John Bardeen ForMemRS (May 23, 1908 – January 30, 1991) was an American physicist and electrical engineer, the only person to have won the Nobel Prize in Physics twice: first in 1956 with William Shockley and Walter Brattain for the invention of the transistor; and again in 1972 with Leon N Cooper and John Robert Schrieffer for a fundamental theory of conventional superconductivity known as the BCS theory.
Though Shockley would correct the record where reporters gave him sole credit for the invention, he eventually infuriated and alienated Bardeen and Brattain, and he essentially blocked the two from working on the junction transistor. Bardeen began pursuing a theory for superconductivity and left Bell Labs in 1951. Brattain refused to work with Shockley further and was assigned to another group.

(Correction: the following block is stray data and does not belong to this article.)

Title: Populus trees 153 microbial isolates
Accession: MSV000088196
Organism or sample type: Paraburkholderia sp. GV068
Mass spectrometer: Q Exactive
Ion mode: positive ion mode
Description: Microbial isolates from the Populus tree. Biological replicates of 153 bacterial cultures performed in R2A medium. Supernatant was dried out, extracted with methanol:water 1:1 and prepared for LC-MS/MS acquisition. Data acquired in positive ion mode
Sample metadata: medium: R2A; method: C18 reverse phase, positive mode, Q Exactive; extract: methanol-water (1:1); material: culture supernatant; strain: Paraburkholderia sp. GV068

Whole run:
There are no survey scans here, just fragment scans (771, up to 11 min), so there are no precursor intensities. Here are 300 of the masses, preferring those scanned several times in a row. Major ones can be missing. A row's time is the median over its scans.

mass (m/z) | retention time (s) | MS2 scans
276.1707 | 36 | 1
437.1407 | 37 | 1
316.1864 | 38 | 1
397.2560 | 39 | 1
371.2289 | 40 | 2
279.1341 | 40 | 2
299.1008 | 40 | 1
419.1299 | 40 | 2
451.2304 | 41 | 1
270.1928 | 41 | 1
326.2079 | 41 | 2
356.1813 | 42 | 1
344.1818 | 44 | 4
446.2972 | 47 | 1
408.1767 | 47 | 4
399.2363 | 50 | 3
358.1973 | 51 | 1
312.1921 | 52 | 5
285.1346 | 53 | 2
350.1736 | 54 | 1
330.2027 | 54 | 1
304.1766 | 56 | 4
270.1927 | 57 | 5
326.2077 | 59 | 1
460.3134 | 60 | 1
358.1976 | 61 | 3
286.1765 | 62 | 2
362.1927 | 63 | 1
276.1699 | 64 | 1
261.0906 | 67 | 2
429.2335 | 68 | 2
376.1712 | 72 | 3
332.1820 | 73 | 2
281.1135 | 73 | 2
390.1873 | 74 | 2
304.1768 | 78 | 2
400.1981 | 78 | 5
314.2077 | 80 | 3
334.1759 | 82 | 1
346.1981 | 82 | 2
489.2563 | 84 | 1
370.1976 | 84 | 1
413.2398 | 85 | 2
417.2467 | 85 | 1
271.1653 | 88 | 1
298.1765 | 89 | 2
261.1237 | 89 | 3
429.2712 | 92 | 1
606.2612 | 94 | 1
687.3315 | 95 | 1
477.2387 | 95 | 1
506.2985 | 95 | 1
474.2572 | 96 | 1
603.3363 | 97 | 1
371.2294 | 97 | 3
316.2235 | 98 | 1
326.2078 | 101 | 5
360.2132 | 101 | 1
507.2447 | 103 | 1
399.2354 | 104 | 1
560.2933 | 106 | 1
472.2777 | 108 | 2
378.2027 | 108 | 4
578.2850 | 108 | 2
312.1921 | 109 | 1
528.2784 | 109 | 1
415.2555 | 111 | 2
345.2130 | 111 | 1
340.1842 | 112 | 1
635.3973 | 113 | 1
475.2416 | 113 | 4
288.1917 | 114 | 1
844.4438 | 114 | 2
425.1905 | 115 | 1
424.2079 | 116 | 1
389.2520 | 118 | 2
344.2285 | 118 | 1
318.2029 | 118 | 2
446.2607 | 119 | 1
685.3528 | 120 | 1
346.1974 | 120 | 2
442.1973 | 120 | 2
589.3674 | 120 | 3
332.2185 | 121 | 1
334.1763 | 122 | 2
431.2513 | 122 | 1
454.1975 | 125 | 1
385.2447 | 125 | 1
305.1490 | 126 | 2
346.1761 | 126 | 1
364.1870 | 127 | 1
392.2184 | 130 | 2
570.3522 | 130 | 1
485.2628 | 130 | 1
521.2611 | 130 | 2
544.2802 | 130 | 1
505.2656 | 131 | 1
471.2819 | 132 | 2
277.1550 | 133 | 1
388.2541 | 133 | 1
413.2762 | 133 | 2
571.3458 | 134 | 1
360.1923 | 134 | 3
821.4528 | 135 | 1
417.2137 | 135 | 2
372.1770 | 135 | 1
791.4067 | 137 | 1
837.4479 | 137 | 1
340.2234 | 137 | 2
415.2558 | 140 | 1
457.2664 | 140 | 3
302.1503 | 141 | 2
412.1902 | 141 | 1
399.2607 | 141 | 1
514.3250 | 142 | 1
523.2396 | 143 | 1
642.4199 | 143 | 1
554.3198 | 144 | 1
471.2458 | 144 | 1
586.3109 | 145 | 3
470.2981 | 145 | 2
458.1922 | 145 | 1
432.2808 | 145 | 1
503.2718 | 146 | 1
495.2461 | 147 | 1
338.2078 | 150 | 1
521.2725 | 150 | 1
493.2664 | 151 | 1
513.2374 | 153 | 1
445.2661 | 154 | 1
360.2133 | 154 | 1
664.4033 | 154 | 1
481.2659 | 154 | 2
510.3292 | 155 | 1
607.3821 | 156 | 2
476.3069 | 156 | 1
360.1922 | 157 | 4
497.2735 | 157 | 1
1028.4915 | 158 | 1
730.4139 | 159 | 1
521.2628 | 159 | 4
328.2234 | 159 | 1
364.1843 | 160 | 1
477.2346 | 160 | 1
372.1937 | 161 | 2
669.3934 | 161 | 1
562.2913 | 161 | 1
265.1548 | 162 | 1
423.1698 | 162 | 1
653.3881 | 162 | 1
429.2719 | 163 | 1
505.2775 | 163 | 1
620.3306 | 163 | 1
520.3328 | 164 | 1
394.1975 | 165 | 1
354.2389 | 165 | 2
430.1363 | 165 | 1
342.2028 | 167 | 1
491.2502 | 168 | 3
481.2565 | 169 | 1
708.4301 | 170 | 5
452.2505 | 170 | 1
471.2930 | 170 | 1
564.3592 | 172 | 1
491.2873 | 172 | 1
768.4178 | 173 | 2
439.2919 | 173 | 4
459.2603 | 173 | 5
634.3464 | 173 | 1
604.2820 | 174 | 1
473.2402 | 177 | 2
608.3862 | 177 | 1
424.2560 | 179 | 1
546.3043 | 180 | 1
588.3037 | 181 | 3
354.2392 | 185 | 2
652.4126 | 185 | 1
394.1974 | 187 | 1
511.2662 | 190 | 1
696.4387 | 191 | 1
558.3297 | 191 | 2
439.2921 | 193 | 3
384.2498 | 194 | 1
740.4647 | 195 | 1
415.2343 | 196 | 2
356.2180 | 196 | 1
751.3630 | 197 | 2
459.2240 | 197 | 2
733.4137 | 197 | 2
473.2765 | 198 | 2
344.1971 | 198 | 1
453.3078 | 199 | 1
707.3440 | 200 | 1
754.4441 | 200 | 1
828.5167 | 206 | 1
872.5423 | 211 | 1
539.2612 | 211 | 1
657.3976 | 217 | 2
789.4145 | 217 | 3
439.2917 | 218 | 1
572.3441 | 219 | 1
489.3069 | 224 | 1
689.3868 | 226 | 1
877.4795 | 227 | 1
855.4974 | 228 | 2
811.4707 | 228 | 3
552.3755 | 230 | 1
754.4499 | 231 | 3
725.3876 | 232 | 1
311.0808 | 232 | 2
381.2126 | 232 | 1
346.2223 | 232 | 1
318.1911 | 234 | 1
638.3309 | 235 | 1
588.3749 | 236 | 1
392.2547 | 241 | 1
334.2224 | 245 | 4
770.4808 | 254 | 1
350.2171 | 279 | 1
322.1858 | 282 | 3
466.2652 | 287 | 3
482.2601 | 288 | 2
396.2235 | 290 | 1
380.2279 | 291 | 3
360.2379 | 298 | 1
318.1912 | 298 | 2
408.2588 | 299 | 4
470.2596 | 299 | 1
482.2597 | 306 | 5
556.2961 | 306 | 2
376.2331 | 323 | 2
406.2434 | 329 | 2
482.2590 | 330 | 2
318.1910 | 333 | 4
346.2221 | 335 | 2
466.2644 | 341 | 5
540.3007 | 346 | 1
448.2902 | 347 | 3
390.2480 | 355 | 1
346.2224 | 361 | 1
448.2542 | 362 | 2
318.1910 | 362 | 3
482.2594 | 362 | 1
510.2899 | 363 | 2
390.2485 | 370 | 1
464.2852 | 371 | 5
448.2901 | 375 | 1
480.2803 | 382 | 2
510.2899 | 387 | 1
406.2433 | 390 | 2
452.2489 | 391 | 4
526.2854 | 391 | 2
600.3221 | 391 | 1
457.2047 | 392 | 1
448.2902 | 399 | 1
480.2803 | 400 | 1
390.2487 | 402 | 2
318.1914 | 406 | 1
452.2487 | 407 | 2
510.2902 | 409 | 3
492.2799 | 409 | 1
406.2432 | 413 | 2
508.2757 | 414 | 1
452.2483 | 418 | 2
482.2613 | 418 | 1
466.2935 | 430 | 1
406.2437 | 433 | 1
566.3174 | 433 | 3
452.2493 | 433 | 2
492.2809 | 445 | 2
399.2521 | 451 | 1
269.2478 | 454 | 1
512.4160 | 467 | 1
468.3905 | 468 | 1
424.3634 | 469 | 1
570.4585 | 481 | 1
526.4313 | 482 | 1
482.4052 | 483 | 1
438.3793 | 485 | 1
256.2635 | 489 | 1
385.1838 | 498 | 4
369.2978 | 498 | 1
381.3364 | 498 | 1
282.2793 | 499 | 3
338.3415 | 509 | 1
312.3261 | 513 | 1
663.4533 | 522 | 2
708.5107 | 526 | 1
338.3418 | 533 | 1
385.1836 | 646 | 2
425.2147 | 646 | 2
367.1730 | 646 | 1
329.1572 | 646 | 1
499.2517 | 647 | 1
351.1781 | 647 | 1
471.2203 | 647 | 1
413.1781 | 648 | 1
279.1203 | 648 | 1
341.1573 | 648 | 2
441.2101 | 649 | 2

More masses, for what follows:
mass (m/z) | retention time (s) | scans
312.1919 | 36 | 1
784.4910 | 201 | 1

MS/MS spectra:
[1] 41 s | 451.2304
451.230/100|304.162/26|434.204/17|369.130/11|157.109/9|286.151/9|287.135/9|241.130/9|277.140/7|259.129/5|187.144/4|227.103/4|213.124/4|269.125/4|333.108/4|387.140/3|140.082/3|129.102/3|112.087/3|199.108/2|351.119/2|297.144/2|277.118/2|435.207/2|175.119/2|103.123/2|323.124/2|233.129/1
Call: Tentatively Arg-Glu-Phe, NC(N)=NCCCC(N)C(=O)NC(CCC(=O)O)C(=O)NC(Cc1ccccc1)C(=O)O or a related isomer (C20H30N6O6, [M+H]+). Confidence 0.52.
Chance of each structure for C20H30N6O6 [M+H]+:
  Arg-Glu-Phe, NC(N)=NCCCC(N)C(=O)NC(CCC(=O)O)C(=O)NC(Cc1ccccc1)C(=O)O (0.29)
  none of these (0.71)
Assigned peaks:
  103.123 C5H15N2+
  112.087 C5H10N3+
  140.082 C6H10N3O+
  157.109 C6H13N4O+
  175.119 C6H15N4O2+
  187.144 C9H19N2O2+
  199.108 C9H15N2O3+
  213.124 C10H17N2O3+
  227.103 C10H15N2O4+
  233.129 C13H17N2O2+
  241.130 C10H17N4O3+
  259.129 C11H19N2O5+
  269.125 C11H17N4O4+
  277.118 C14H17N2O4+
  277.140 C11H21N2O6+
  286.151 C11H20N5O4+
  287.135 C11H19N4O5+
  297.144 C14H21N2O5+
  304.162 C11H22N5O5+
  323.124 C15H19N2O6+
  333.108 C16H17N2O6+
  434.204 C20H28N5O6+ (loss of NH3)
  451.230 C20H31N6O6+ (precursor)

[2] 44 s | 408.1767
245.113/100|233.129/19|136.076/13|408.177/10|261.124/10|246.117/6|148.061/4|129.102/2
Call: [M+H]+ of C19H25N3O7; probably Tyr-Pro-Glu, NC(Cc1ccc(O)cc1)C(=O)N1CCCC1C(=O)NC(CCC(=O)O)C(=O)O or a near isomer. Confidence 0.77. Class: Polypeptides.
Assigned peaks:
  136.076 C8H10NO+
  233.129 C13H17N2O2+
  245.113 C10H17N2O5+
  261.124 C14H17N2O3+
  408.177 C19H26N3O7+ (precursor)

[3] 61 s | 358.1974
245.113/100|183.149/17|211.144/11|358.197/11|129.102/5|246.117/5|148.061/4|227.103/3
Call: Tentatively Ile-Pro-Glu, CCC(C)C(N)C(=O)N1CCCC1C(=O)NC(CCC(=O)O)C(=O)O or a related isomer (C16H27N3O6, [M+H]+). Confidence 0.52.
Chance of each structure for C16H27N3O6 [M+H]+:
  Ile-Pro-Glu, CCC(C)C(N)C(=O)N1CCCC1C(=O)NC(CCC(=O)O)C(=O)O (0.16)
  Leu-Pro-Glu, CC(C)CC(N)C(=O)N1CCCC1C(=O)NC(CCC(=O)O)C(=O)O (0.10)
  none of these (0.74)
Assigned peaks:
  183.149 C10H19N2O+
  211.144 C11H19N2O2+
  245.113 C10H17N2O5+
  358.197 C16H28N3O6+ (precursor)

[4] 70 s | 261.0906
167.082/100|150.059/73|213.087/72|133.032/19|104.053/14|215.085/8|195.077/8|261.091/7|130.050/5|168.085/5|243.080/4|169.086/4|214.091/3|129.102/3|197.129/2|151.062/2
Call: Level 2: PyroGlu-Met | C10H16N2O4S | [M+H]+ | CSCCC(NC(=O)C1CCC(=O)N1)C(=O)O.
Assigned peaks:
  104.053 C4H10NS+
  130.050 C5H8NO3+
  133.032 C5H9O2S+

John Bardeen 1972 Born: 23 May 1908, Madison, WI, USA Died: 30 January 1991, Boston, MA, USA Affiliation at the time of the award: University of Illinois, Urbana, IL, USA Prize motivation: "for their jointly developed theory of superconductivity, usually called the BCS-theory" Field: Superconductivity